It's been a trend throughout the United States.
Over the past two decades, as the amount of NHL teams in the U.S. Sunbelt has grown from just the Los Angeles Kings until 1991, to nine when the Golden Knights' entered the league, youth hockey participation has drastically grown in nontraditional hockey markets.
The general theme has been that as NHL teams have arrive in a marketplace, youth hockey numbers immediately skyrocket. It's this sort of long-term growth that has allowed California to produce more NHL players than Wisconsin, for example, and Scottsdale, Ariz. native Auston Matthews (Toronto Maple Leafs) to be having arguably the best rookie season ever by an American in 2016-17.
Both of these trends are widely accepted as being a product of the initiatives that NHL teams in these markets have undertaken over the past two decades.
While other markets have already experienced this hockey boom, it's just beginning to take hold in Las Vegas.
An early sign that Las Vegas can follow suit and establish itself as a hotbed for hockey came in February, when the Golden Knights teamed up with USA Hockey to host "Try Hockey For Free" at the Las Vegas Ice Center.
On February 25, more than 200 children ages 4-9 showed up to try hockey at no cost, with equipment provided by USA Hockey. This turnout was several times the national average for similar events, of which several hundred were held throughout the country the final weekend of February.
"These are really huge numbers," USA Hockey Director, Membership Development Kevin Erlenbach said. "It just shows how excited and hungry people are for ice hockey, to not only watch the team, but play and be part of it. "It's definitely a hockey community ready to blow up.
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"As someone who loves hockey, to see all these kids with smiles on their faces. But not just the kids, but to watch the parents snap the pictures. The fact that everyone's having fun and enjoying themselves, it's huge."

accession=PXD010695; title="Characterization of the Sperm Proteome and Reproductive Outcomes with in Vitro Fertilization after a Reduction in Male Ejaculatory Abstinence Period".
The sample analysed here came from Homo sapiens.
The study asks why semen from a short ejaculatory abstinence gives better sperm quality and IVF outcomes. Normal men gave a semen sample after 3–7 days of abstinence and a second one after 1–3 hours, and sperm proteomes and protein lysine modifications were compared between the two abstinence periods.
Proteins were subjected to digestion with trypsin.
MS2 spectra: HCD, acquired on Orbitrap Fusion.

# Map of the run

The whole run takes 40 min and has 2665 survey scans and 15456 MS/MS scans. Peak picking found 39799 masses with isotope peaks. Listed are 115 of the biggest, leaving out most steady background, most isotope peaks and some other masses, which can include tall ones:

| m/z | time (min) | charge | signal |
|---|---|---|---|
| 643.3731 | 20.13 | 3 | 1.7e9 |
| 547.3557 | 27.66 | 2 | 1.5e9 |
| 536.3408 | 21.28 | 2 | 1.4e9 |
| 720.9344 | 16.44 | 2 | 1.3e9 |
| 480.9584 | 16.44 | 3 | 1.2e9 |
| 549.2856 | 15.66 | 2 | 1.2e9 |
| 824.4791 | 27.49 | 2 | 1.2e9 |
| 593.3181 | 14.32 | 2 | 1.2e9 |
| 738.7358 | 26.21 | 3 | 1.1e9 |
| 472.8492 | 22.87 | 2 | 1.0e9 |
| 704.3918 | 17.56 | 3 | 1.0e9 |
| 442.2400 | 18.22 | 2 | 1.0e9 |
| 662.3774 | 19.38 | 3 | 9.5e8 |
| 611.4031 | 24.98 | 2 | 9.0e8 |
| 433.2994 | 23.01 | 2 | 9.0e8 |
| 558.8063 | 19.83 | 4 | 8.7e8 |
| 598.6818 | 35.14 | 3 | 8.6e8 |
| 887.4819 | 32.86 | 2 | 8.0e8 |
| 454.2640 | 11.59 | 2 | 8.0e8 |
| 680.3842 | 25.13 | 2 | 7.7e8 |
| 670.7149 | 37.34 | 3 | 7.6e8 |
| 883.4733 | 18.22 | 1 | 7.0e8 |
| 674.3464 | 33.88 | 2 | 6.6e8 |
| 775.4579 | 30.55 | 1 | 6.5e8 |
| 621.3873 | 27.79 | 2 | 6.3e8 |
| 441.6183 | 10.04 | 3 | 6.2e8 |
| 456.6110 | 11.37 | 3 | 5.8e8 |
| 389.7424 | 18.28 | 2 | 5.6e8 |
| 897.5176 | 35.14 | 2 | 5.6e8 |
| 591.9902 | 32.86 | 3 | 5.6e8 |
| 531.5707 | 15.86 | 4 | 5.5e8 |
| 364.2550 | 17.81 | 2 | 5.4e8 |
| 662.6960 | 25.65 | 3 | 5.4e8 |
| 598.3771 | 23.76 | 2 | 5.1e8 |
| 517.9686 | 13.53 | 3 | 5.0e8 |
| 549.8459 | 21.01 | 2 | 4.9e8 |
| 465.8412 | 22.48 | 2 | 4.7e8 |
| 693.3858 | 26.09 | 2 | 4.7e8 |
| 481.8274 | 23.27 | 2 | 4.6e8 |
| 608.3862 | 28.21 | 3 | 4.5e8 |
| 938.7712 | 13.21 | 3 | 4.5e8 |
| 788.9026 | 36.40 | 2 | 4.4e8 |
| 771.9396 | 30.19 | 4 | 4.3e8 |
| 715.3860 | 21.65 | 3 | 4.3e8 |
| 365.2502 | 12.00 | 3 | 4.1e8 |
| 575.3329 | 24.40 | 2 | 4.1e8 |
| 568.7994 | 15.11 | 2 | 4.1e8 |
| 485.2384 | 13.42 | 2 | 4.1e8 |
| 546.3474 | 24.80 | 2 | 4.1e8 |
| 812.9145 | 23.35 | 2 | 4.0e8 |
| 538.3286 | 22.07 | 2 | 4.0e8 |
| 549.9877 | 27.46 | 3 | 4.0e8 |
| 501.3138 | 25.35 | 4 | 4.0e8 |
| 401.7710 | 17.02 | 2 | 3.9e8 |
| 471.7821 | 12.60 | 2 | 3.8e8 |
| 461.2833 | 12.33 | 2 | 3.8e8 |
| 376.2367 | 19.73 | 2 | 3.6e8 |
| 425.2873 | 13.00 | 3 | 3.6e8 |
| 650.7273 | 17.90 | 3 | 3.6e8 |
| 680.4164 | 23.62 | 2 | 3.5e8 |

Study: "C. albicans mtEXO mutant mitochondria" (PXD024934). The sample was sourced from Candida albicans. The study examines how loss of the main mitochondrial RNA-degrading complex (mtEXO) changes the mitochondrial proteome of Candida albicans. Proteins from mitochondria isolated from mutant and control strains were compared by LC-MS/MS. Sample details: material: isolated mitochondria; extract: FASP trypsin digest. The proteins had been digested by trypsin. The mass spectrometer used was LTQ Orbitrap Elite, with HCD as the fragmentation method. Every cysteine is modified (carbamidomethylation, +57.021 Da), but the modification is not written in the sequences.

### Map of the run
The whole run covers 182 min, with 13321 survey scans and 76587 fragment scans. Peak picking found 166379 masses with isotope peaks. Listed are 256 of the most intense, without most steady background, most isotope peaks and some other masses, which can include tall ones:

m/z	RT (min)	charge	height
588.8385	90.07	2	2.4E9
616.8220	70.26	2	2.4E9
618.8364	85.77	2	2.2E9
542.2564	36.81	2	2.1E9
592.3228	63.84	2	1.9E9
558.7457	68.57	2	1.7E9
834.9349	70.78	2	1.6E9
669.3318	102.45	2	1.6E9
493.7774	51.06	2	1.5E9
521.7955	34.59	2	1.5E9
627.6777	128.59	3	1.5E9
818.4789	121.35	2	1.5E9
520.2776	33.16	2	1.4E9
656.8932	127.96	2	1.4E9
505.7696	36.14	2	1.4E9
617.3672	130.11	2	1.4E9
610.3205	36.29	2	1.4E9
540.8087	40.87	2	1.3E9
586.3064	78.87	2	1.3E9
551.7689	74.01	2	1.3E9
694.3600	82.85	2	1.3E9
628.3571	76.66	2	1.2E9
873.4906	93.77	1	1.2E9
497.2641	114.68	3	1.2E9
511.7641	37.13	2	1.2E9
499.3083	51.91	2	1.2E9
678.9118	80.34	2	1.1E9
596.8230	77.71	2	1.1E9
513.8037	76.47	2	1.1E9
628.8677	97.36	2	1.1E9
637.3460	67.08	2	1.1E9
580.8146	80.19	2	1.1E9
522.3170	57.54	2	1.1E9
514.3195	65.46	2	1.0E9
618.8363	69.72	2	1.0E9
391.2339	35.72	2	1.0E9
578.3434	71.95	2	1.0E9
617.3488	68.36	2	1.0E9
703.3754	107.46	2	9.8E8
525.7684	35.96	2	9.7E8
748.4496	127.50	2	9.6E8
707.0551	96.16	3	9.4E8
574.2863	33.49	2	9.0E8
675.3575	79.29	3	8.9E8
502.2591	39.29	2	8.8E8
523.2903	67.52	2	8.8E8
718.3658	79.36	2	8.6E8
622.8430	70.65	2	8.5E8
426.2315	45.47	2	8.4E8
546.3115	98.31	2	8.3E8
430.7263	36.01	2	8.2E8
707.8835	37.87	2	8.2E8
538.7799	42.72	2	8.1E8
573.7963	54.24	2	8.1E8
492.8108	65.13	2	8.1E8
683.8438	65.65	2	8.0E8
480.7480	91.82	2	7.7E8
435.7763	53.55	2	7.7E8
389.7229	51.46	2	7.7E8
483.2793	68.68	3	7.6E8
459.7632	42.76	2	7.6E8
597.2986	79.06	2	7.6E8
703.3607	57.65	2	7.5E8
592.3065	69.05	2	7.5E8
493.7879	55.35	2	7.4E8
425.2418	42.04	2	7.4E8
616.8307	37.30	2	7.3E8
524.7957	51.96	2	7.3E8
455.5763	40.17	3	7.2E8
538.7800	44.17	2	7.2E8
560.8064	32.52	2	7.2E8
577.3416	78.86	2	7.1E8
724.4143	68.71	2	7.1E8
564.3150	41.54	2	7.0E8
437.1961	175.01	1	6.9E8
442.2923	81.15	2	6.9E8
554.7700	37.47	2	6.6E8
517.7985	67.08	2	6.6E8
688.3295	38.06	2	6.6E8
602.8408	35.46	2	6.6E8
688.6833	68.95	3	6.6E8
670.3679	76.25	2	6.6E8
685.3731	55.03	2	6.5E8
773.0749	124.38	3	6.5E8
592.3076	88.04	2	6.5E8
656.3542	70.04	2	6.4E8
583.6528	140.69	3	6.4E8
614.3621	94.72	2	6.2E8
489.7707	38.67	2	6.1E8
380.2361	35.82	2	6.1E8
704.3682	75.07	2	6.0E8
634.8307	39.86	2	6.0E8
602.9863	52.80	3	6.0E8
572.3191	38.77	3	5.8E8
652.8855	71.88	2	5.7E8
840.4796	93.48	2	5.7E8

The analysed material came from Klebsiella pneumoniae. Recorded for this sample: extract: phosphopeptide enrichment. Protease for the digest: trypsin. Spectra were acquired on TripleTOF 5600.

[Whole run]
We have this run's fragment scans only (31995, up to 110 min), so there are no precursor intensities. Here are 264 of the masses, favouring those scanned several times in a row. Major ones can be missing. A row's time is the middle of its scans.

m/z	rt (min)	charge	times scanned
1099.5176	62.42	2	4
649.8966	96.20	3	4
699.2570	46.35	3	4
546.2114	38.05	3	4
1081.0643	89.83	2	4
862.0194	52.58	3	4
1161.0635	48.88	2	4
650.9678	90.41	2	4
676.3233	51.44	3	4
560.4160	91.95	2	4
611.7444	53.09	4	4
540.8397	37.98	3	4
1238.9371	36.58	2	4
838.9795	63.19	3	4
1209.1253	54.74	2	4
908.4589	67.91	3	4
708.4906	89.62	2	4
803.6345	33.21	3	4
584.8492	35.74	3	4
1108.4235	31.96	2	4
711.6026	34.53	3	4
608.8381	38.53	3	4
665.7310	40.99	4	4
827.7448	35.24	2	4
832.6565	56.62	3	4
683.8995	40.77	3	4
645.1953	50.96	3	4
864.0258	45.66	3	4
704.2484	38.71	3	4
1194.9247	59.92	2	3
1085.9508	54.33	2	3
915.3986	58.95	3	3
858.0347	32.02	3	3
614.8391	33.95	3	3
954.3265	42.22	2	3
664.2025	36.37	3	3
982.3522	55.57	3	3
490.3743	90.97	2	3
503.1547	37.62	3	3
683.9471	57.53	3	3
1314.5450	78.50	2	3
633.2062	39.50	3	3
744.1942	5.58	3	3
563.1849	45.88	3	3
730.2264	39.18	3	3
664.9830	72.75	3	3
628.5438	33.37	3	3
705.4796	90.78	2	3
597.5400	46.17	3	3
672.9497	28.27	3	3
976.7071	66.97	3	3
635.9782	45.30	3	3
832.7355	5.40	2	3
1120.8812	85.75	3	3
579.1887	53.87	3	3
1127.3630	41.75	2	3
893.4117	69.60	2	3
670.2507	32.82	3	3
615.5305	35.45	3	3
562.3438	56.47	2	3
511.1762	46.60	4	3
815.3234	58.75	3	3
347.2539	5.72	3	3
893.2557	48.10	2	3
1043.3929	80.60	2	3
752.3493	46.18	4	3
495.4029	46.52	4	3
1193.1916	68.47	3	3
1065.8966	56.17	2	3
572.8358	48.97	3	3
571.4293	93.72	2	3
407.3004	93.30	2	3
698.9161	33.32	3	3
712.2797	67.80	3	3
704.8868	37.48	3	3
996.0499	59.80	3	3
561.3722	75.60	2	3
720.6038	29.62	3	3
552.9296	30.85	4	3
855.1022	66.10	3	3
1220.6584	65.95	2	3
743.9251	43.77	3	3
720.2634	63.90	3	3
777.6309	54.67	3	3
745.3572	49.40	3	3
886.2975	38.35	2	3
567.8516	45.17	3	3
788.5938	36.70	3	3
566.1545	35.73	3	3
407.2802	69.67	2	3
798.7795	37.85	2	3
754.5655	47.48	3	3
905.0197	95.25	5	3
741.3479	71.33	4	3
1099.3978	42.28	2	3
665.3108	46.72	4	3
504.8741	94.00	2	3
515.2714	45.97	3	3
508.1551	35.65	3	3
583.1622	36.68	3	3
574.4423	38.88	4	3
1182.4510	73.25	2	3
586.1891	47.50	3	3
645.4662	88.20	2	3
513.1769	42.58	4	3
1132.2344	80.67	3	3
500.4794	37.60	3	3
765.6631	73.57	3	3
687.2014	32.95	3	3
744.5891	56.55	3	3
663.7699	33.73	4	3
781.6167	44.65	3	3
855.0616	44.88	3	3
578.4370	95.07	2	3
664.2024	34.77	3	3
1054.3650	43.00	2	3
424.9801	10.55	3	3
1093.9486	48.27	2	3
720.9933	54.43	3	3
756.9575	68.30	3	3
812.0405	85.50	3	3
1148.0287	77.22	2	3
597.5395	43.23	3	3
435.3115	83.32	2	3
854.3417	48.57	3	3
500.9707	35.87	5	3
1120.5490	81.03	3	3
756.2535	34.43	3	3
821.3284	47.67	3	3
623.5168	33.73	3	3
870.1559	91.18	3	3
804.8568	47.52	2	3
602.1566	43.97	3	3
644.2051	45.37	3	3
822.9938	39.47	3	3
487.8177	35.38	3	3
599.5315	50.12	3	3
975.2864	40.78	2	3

Another party that was impressed by the Vegas community's thirst to play hockey was Keith Veronesi, who represented the Golden Knights' hockey operations department and participated with the children on the ice throughout the afternoon.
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"Every event that's held, every time hockey is out in the community, it seems to blow every expectation away," Veronesi said. "People are real fantastic. It's been a privilege to be part of this whole thing.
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"You know, the fans and the community just continue to support everything. And you see kids at such a young age that have never been on the ice before so enthusiastic, so excited. I think it's just only going to get better from here."
As the Golden Knights continue to build the organization's infrastructure, the team will continue to pursue initiatives that promote youth hockey participation and make the sport more accessible to the public.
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The organization's support for youth hockey will be highlighted by the opening of the team's practice facility later this year. Besides hosting the NHL Golden Knights and the franchise's business headquarters, the two ice sheet, 146,000 square-foot facility will also serve as a hub for youth hockey throughout the region.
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Foremost in the youth hockey programs housed by the practice facility will be the Nevada Storm, who the Golden Knights signed a partnership with on April 4.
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Under this agreement, the Storm will be rebranded as the "Vegas Junior Golden Knights," allowing the area's primary youth hockey organization to wear the same colors and logo as the NHL squad.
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"We have a long-term commitment to growing the sport of hockey in our community, especially at the youth level," Vegas Golden Knights senior vice president Murray Craven said. "The Nevada Storm organization has done an incredible job in the youth hockey space and we believe this strategic partnership will take youth hockey in Southern Nevada to new heights in terms of participation, interest and quality.
"We hope kids will be proud to share the same Vegas Golden Knights name, colors and logos as our NHL players."